Celebrating Passover is a tradition for most Jewish people in America. According to a poll done by the Pew Research Center, nearly 70% of Jews in the U.S. attend a Seder, a ritual ceremony and accompanying meal, during Passover.
Jewish food law, or the kashrut, is vital to Judaism year-round, but it is especially important during Passover.
When celebrating the holiday, you must eat foods that fall under kosher guidelines, such as avoiding consuming meat and dairy products together.
However, Passover’s food requirements are even more strict, so understanding what you can and can’t eat is important for celebrating the holiday.
Learn more about what foods are allowed during Passover, including whether you can drink almond milk instead of dairy milk at Seder or during the rest of the holiday.
Can you drink almond milk during passover?
Yes, almond milk is ok to drink for passover if it is made with kosher ingredients and processed in a facility that doesn't make rice, pea, or soy milk (if you don't consume kitniyot).
Is Almond Milk Ok To Drink For Passover?
In theory, almond milk should be okay to drink for Passover. The plant-based beverage is made from tree nuts, which fall under kosher guidelines and do not break Passover-specific chametz or kitniyot rules.
However, depending on how strictly you adhere to Passover consumption guidelines and your Jewish faith (Ashkenazi or Sephardic), you must look more closely at your almond milk to ensure it is allowed during the holiday.
All three ingredients are not allowed during the holiday, and your almond milk would likely have come into contact with them during the manufacturing process.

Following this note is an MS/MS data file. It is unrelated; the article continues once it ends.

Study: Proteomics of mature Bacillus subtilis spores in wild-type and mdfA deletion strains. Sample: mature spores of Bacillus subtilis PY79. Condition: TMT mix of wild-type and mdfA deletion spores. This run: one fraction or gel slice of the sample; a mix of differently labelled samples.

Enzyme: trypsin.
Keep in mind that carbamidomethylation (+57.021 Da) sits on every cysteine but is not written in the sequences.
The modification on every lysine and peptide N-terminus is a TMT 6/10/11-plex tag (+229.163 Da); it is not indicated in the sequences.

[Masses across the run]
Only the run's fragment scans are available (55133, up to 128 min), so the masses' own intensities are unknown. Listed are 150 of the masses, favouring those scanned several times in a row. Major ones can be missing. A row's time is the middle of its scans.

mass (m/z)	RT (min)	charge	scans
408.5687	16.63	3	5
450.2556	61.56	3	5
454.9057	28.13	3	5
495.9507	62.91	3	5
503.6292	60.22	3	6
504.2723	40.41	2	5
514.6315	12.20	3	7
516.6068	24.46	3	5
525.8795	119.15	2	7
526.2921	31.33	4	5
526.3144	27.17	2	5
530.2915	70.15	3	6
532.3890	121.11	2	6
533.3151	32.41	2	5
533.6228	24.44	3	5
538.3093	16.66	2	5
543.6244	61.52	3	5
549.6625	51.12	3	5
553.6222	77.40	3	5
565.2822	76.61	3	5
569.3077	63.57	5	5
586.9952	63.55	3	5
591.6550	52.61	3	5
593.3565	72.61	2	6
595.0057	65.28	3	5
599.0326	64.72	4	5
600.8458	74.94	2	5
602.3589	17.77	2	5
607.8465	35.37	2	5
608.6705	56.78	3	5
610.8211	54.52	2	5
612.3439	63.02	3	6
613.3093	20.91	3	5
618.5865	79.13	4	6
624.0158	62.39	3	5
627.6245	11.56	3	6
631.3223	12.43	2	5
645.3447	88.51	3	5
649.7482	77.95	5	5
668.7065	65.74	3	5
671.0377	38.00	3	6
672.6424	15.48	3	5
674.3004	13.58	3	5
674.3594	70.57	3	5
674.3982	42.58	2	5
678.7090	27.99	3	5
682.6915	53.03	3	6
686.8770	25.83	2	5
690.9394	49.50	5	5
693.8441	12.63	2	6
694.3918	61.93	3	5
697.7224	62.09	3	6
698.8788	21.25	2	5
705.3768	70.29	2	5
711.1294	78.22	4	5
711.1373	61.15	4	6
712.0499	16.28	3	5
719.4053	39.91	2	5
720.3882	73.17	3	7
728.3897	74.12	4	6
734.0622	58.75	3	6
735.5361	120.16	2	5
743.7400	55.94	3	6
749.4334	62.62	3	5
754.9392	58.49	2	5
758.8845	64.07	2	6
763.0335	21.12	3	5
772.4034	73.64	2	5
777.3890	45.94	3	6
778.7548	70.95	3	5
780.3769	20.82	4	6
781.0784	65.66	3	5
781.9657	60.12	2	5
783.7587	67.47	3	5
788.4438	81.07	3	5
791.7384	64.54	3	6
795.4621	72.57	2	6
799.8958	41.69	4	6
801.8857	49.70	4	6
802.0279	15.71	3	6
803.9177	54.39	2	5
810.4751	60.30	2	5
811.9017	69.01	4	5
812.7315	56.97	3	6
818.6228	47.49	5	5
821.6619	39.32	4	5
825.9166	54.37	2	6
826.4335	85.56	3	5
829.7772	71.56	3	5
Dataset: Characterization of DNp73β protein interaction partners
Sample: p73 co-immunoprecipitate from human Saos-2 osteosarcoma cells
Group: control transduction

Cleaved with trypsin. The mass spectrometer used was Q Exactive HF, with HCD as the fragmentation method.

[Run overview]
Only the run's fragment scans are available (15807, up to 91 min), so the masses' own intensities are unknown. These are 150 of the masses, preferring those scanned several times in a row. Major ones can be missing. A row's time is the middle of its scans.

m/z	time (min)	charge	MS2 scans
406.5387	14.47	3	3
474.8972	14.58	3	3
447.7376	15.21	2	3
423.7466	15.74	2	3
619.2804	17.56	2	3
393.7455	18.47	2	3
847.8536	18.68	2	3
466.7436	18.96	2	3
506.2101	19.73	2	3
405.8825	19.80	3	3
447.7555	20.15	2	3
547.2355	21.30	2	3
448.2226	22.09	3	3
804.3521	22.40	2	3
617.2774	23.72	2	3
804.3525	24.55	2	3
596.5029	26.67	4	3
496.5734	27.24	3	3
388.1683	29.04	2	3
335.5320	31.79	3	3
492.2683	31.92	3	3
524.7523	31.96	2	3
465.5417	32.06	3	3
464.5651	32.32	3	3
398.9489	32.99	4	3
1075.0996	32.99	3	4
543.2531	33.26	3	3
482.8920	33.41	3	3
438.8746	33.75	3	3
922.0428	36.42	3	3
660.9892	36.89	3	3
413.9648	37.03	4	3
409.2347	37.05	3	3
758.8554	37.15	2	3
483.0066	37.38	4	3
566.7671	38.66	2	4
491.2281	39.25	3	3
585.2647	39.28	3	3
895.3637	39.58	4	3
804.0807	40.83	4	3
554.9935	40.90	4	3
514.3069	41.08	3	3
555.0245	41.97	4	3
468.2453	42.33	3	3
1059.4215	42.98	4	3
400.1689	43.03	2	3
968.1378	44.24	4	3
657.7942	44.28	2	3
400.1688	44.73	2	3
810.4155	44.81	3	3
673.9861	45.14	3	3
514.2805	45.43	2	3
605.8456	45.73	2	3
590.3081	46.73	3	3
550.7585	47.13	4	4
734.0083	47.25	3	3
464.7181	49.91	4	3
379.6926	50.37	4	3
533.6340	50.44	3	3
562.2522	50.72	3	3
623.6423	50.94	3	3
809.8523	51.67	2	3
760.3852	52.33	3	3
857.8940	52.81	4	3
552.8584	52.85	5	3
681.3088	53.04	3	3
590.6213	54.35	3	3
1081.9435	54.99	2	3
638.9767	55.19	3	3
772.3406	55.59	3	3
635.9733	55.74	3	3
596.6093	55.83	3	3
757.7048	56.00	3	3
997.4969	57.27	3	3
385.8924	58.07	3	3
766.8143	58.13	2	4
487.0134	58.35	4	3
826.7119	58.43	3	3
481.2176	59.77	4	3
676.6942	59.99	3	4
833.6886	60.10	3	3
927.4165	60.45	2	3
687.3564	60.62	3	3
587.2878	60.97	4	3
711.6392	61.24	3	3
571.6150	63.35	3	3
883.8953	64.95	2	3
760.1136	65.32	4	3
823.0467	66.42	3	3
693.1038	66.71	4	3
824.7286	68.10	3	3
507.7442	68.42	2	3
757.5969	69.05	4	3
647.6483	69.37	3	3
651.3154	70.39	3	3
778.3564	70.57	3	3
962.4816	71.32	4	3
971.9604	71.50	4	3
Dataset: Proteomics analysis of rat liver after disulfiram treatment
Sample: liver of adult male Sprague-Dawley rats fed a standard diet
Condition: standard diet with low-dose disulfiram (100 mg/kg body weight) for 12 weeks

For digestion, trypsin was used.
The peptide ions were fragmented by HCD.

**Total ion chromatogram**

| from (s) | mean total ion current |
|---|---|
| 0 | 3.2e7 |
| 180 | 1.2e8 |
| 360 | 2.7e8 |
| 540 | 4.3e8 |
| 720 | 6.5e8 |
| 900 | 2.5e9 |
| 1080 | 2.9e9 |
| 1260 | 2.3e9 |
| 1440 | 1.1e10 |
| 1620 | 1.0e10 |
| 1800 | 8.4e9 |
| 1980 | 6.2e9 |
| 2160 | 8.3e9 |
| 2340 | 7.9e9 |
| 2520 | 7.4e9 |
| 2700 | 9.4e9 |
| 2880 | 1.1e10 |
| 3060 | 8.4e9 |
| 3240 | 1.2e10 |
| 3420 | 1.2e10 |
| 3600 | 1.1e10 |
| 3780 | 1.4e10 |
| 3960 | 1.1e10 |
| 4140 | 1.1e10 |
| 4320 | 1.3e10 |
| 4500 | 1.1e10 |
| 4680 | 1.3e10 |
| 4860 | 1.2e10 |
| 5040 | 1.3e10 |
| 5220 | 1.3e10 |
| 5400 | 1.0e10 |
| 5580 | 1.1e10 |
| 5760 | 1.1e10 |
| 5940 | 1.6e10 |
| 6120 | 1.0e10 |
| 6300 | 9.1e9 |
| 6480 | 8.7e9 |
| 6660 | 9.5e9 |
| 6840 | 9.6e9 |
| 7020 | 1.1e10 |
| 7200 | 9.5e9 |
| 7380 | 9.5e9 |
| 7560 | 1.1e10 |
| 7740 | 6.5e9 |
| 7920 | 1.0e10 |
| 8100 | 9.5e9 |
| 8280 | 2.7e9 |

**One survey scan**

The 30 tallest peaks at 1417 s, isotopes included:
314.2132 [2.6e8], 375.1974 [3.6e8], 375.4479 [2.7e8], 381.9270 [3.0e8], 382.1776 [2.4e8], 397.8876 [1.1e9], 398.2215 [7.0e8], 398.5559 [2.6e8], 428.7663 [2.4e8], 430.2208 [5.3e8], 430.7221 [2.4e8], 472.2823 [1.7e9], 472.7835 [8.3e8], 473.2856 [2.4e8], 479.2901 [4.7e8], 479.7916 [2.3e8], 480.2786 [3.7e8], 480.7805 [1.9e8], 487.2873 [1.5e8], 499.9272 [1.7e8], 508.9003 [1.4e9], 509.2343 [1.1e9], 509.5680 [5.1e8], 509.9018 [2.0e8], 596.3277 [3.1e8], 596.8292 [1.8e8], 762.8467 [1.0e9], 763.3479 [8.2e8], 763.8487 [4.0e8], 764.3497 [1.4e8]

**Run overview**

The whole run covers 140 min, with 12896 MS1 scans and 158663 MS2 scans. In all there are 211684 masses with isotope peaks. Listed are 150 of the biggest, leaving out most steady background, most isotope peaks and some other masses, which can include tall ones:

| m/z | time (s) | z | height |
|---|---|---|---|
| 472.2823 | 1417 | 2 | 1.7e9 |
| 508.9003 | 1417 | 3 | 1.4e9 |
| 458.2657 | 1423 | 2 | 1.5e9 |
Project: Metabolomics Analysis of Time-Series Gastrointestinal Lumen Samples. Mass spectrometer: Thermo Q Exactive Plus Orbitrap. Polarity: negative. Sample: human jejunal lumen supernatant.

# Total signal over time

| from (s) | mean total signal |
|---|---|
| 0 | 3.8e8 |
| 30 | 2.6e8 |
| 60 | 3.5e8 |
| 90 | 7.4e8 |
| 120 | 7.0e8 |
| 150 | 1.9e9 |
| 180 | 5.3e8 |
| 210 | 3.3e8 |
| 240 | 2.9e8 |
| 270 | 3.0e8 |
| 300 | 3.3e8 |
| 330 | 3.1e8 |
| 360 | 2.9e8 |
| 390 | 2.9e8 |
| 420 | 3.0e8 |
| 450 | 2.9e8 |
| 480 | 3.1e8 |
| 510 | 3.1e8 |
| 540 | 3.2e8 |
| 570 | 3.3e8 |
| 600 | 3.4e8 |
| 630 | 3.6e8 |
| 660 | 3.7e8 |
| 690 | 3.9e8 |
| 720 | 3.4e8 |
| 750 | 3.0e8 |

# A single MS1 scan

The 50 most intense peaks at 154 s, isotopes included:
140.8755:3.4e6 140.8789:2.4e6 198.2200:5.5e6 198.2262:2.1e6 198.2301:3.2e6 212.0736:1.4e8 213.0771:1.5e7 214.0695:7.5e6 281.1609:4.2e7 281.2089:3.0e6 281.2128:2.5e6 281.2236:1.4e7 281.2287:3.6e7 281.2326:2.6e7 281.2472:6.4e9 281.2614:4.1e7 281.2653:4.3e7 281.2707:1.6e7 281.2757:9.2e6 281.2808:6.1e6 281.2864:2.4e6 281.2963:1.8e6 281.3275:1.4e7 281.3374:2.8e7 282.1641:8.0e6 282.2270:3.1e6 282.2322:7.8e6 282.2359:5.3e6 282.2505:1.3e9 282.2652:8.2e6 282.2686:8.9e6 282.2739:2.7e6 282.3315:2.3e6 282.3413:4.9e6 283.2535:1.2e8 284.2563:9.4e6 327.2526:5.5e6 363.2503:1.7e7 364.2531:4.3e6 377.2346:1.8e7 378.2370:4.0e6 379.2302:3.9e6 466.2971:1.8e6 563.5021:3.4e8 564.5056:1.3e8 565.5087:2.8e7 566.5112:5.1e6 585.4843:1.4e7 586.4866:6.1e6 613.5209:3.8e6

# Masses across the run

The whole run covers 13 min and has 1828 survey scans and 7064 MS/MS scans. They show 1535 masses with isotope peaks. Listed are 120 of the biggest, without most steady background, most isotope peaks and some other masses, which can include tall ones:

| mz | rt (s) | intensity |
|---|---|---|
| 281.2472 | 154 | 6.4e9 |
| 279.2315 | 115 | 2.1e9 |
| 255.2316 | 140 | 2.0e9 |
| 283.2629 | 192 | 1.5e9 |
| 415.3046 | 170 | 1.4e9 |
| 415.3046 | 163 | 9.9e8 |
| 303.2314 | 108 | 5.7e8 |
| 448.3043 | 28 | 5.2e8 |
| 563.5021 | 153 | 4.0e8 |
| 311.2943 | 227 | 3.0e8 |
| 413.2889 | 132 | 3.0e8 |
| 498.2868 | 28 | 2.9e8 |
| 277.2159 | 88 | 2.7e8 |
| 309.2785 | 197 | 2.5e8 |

Additionally, almond milk may contain additives that are not considered kosher or Passover-approved. Any almond milk with the following additives should be avoided at Passover:
- Corn syrup
- Vanilla extract or paste (vanilla extract often contains alcohol made from chametz, and vanilla paste often contains corn syrup)
- Soy or sunflower oil (sunflower seeds are kitniyot)
- Soy or sunflower lecithin
- Sugars or sweeteners - pure sugar is okay for Passover; however, it is difficult to know whether a manufacturer uses a non-approved sugar/sweetener made with kitniyot ingredients
For example, if you purchase almond milk at the grocery store, many brands you find there will not be okay to drink during Passover, even those that may bear Kosher certification.
If the ingredient list contains any of the above additives, you must avoid it during the eight days of the holiday.
What Type of Almond Milk Can You Drink At Passover?
There are a few types of almond milk you can drink at Passover. These include homemade almond milk and Passover-approved almond milk brands.
Making your own almond milk at home ensures it doesn’t contain chametz or kitniyot ingredients.
To make almond milk, buy raw almonds and soak them in water overnight. Remove the skins (optional) and set them aside.
Then, blend the almonds and water and strain the mixture into a sealable glass container.
Your safest option when buying almond milk for Passover is to get it from an approved source.
Rabbinic agencies like K-Star offer guidance on foods that are okay to eat and drink during Passover.
Some have searchable databases or printable guides that can help you find Passover-friendly foods.
Use the following resources to find approved almond milk brands for Passover:
- OU searchable database (click the Passover box and search for “almond milk”)
- Google search using the phrase “kosher for Passover almond milk”
- K-Star Passover guide
- Kashrut.com Passover guide
- OK Kosher Passover guide
- CRC Passover guide
Some organizations specify approved brands and products for people with special dietary needs.